JellyLock adds tons of new features and makes its way to the ModMyi repo

JellyLock update

JellyLock has been my Lock screen launcher of choice for a few weeks now. Up until now, the jailbreak tweak was available on the developer’s private repo only, limiting its availability to the masses, but the developer recently decided to move the package to the ModMyi repo.

Still labeled as a beta release, JellyLock packs some interesting features that take this tweak to yet another level while giving more customization options to users…

The most notable new feature is probably the addition of three new shortcuts to the launcher. Up until now, you were limited to three shortcuts. You can now use up to six. Those six shortcuts can be displayed on both the upper and lower half of the circle, as you can see on the screenshot above. I found it very unpractical to use the bottom half as it pushes the limits of thumb reach, making unlocking your device slightly less natural. This is just a personal preference and you might think otherwise.

Personally, I have added only five shortcuts on the top half, and completely deactivated use of the bottom half, thanks to some simple and clear options in the settings of the tweak.

JellyLock square

I’m not sure if this was an option before, but this version of JellyLock lets you use labels for your shortcuts, and also allows you to display badges, if any. Again, this is all customizable from the settings app. The minimalist in me immediately turned off icon labels and badges. The cleaner, the better to me.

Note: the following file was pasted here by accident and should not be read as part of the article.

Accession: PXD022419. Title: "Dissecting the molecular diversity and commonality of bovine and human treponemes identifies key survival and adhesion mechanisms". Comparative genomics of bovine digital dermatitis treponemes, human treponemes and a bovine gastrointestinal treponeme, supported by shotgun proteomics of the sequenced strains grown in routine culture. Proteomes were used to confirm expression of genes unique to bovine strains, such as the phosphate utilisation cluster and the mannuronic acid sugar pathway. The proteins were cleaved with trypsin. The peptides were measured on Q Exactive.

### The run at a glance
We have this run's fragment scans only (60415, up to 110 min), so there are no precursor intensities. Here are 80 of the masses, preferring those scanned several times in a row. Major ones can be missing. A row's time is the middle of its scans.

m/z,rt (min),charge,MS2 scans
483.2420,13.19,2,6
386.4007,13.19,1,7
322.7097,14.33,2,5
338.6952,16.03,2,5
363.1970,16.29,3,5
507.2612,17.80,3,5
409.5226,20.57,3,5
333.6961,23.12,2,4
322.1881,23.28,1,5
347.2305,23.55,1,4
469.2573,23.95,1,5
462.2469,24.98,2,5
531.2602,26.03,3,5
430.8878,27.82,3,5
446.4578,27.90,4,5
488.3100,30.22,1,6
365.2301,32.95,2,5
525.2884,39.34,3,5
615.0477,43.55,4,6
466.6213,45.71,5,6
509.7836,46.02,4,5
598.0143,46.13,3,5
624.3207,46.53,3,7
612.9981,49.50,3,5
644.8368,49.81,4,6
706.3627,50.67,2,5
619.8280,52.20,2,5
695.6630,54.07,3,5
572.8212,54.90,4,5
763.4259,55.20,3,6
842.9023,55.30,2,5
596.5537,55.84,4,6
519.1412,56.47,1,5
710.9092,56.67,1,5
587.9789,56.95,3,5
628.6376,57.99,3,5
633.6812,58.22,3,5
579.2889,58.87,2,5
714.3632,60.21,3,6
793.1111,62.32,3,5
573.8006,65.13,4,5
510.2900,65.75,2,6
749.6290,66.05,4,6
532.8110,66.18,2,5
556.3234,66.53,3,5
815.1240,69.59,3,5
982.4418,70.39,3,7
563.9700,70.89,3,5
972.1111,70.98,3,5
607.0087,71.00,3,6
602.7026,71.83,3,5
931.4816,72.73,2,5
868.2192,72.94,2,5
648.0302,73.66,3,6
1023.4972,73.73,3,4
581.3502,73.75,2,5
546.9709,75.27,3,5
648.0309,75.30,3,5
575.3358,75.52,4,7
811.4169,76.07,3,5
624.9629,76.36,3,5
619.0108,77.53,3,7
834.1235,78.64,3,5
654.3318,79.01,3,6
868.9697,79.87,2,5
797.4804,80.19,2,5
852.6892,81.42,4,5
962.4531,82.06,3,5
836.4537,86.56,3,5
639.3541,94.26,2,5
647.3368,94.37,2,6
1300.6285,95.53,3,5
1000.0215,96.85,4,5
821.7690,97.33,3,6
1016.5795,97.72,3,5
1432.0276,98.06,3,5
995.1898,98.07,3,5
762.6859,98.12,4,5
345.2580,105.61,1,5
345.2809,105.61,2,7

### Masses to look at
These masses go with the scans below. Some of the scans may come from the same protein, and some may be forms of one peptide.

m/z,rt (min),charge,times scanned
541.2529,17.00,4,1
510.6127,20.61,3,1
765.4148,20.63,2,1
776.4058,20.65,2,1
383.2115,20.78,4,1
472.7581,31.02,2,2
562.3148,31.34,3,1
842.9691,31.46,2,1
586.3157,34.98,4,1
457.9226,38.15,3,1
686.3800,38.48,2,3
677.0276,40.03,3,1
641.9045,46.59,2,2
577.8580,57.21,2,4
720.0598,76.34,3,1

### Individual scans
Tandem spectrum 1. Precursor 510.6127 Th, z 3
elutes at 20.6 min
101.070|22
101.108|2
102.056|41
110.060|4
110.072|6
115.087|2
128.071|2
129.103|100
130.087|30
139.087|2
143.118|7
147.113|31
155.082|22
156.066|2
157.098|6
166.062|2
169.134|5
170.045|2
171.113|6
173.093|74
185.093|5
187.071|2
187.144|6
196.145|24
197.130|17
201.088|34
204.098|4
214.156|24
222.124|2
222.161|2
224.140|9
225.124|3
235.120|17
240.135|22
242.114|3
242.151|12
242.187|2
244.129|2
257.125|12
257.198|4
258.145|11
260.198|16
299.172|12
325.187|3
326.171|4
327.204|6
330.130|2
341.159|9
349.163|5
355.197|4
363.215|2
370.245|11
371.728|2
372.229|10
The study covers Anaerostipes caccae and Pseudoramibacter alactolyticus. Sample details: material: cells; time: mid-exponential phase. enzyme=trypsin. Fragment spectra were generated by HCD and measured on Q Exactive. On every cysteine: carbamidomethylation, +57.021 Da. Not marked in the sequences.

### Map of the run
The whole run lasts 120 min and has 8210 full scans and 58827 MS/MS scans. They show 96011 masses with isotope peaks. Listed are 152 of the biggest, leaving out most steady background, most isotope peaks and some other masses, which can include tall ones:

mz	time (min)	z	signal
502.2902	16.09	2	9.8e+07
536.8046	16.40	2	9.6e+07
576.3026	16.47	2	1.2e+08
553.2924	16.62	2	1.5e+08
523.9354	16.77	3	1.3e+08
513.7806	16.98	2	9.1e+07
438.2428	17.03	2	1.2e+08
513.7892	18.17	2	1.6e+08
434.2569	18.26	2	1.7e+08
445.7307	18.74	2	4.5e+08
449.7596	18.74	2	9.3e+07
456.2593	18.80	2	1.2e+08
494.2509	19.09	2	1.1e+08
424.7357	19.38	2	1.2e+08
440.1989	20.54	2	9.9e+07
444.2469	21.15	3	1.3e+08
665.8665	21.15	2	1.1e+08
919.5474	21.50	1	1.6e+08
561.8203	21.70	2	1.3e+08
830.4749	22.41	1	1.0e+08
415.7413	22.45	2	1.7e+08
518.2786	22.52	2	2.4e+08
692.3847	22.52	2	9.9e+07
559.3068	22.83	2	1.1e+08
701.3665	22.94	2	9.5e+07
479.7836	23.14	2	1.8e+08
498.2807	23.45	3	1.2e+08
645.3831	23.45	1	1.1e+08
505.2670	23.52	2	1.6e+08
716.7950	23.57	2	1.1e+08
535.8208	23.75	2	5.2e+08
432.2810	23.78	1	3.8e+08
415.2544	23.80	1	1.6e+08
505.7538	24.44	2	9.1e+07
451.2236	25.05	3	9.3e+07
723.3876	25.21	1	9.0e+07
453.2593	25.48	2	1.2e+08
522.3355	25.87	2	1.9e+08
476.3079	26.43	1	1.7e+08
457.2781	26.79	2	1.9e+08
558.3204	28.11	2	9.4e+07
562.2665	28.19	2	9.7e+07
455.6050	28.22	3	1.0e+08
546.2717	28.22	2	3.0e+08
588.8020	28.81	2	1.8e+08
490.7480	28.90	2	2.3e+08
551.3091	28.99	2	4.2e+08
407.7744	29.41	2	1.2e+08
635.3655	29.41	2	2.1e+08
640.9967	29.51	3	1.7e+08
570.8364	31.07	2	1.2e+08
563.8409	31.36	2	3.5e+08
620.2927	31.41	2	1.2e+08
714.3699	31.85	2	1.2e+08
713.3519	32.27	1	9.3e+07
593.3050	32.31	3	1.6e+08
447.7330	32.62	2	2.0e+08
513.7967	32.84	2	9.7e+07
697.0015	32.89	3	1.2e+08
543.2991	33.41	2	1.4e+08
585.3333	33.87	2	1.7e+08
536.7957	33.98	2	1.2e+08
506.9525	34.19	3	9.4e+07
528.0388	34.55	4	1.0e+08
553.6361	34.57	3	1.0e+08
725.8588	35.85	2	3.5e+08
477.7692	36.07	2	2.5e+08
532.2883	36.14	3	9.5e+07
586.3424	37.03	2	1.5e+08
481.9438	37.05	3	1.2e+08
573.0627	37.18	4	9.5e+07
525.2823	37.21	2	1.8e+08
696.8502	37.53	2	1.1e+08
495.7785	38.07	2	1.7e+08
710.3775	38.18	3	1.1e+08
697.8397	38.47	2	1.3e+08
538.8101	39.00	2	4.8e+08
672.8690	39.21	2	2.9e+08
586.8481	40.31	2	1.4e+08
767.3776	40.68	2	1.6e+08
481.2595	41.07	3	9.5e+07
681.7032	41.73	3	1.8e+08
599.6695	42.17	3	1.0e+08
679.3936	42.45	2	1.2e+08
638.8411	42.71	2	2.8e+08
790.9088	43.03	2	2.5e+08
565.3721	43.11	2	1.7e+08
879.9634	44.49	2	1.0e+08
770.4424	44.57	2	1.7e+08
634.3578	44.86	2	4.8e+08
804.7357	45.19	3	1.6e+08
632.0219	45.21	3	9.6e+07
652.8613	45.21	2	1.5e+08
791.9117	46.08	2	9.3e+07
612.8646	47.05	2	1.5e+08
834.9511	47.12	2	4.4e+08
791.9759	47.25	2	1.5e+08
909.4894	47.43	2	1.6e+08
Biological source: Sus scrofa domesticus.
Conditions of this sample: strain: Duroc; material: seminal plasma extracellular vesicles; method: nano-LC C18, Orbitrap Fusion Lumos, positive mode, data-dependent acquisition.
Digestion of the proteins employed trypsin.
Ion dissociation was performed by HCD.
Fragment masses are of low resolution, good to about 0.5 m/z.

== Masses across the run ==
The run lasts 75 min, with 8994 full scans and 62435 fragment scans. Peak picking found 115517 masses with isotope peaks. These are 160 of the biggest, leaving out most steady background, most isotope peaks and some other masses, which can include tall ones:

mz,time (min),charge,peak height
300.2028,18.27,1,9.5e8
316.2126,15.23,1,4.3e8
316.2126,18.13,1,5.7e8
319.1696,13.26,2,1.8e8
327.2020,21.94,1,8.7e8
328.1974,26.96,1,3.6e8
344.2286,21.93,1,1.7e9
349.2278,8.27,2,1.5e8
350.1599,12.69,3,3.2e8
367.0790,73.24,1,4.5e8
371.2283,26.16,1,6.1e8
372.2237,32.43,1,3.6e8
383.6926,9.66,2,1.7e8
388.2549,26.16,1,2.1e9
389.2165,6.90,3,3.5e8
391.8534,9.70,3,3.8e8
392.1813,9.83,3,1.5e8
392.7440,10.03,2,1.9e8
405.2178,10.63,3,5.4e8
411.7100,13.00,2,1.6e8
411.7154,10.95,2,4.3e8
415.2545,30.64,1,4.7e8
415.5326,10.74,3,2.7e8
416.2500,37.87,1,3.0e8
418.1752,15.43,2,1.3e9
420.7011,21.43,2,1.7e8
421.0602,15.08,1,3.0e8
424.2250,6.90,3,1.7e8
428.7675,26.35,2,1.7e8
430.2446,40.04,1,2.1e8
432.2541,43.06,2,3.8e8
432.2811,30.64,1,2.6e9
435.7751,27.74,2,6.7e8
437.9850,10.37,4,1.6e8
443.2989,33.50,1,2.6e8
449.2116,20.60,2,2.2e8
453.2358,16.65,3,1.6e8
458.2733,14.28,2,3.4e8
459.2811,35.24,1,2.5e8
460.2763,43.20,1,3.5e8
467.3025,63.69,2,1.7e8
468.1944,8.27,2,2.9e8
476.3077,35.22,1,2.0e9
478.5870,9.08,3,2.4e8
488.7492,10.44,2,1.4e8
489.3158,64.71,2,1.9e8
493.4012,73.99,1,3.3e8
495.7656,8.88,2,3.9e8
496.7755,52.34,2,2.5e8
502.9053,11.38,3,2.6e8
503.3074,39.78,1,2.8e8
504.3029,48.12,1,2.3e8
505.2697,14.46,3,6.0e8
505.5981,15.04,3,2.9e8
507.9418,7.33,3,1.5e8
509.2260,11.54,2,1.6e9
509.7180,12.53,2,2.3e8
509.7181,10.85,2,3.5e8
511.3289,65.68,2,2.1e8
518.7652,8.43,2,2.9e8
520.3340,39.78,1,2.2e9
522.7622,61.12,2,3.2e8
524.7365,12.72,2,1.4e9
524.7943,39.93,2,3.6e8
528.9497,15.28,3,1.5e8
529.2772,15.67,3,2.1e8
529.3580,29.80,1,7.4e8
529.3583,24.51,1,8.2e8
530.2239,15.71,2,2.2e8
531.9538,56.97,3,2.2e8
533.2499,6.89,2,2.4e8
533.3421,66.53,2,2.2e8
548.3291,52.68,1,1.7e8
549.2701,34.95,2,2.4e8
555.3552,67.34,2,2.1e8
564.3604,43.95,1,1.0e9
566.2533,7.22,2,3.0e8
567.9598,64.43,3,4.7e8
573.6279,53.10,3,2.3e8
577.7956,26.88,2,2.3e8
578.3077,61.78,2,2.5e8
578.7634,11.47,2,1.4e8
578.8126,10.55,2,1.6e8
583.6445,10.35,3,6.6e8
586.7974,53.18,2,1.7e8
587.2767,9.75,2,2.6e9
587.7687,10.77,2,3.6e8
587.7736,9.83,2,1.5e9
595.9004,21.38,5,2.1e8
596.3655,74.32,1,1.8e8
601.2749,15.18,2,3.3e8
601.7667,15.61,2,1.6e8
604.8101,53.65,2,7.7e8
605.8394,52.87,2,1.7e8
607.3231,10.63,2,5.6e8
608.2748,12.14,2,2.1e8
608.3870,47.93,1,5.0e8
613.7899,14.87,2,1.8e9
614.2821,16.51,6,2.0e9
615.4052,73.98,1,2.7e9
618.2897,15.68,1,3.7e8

Another feature that I believe is new is access to Siri or Google Now with a simple gesture. There is an invisible button in the middle bottom of the screen. Simply slide this invisible button up to launch Siri or Google Now, depending on your set up. I have to say that I was pretty excited about this feature. I was expecting the gesture to load the Google voice search assistant but when I tried it, it would simply bring up a sheet of the main Google search page where I’d have to manually go to voice search. I set it back to Siri for now, and I’m sure that JellyLock developer Max Katzmann will fix this small annoyance in a future update. Sliding up to launch Siri worked flawlessly.

This new version of JellyLock still brings the same level of customization as before. For a complete overview of the previous version, I suggest you check out our original post about JellyLock where you’ll also be able to see the tweak in action in one of Jeff’s videos.

Surprisingly, JellyLock is still available for the price of free, and in my opinion is a much better value than other Lock screen launchers such as Grabby, Axis, or Atom. But again, this is all based on personal preferences and I won’t dare claiming JellyLock is the best launcher. It simply is the one that fits my needs best. Your mileage will obviously vary, but I suggest you give it a try and see for yourself.

If you already have the older version of JellyLock running, it is recommended you uninstall it first before installing this new version.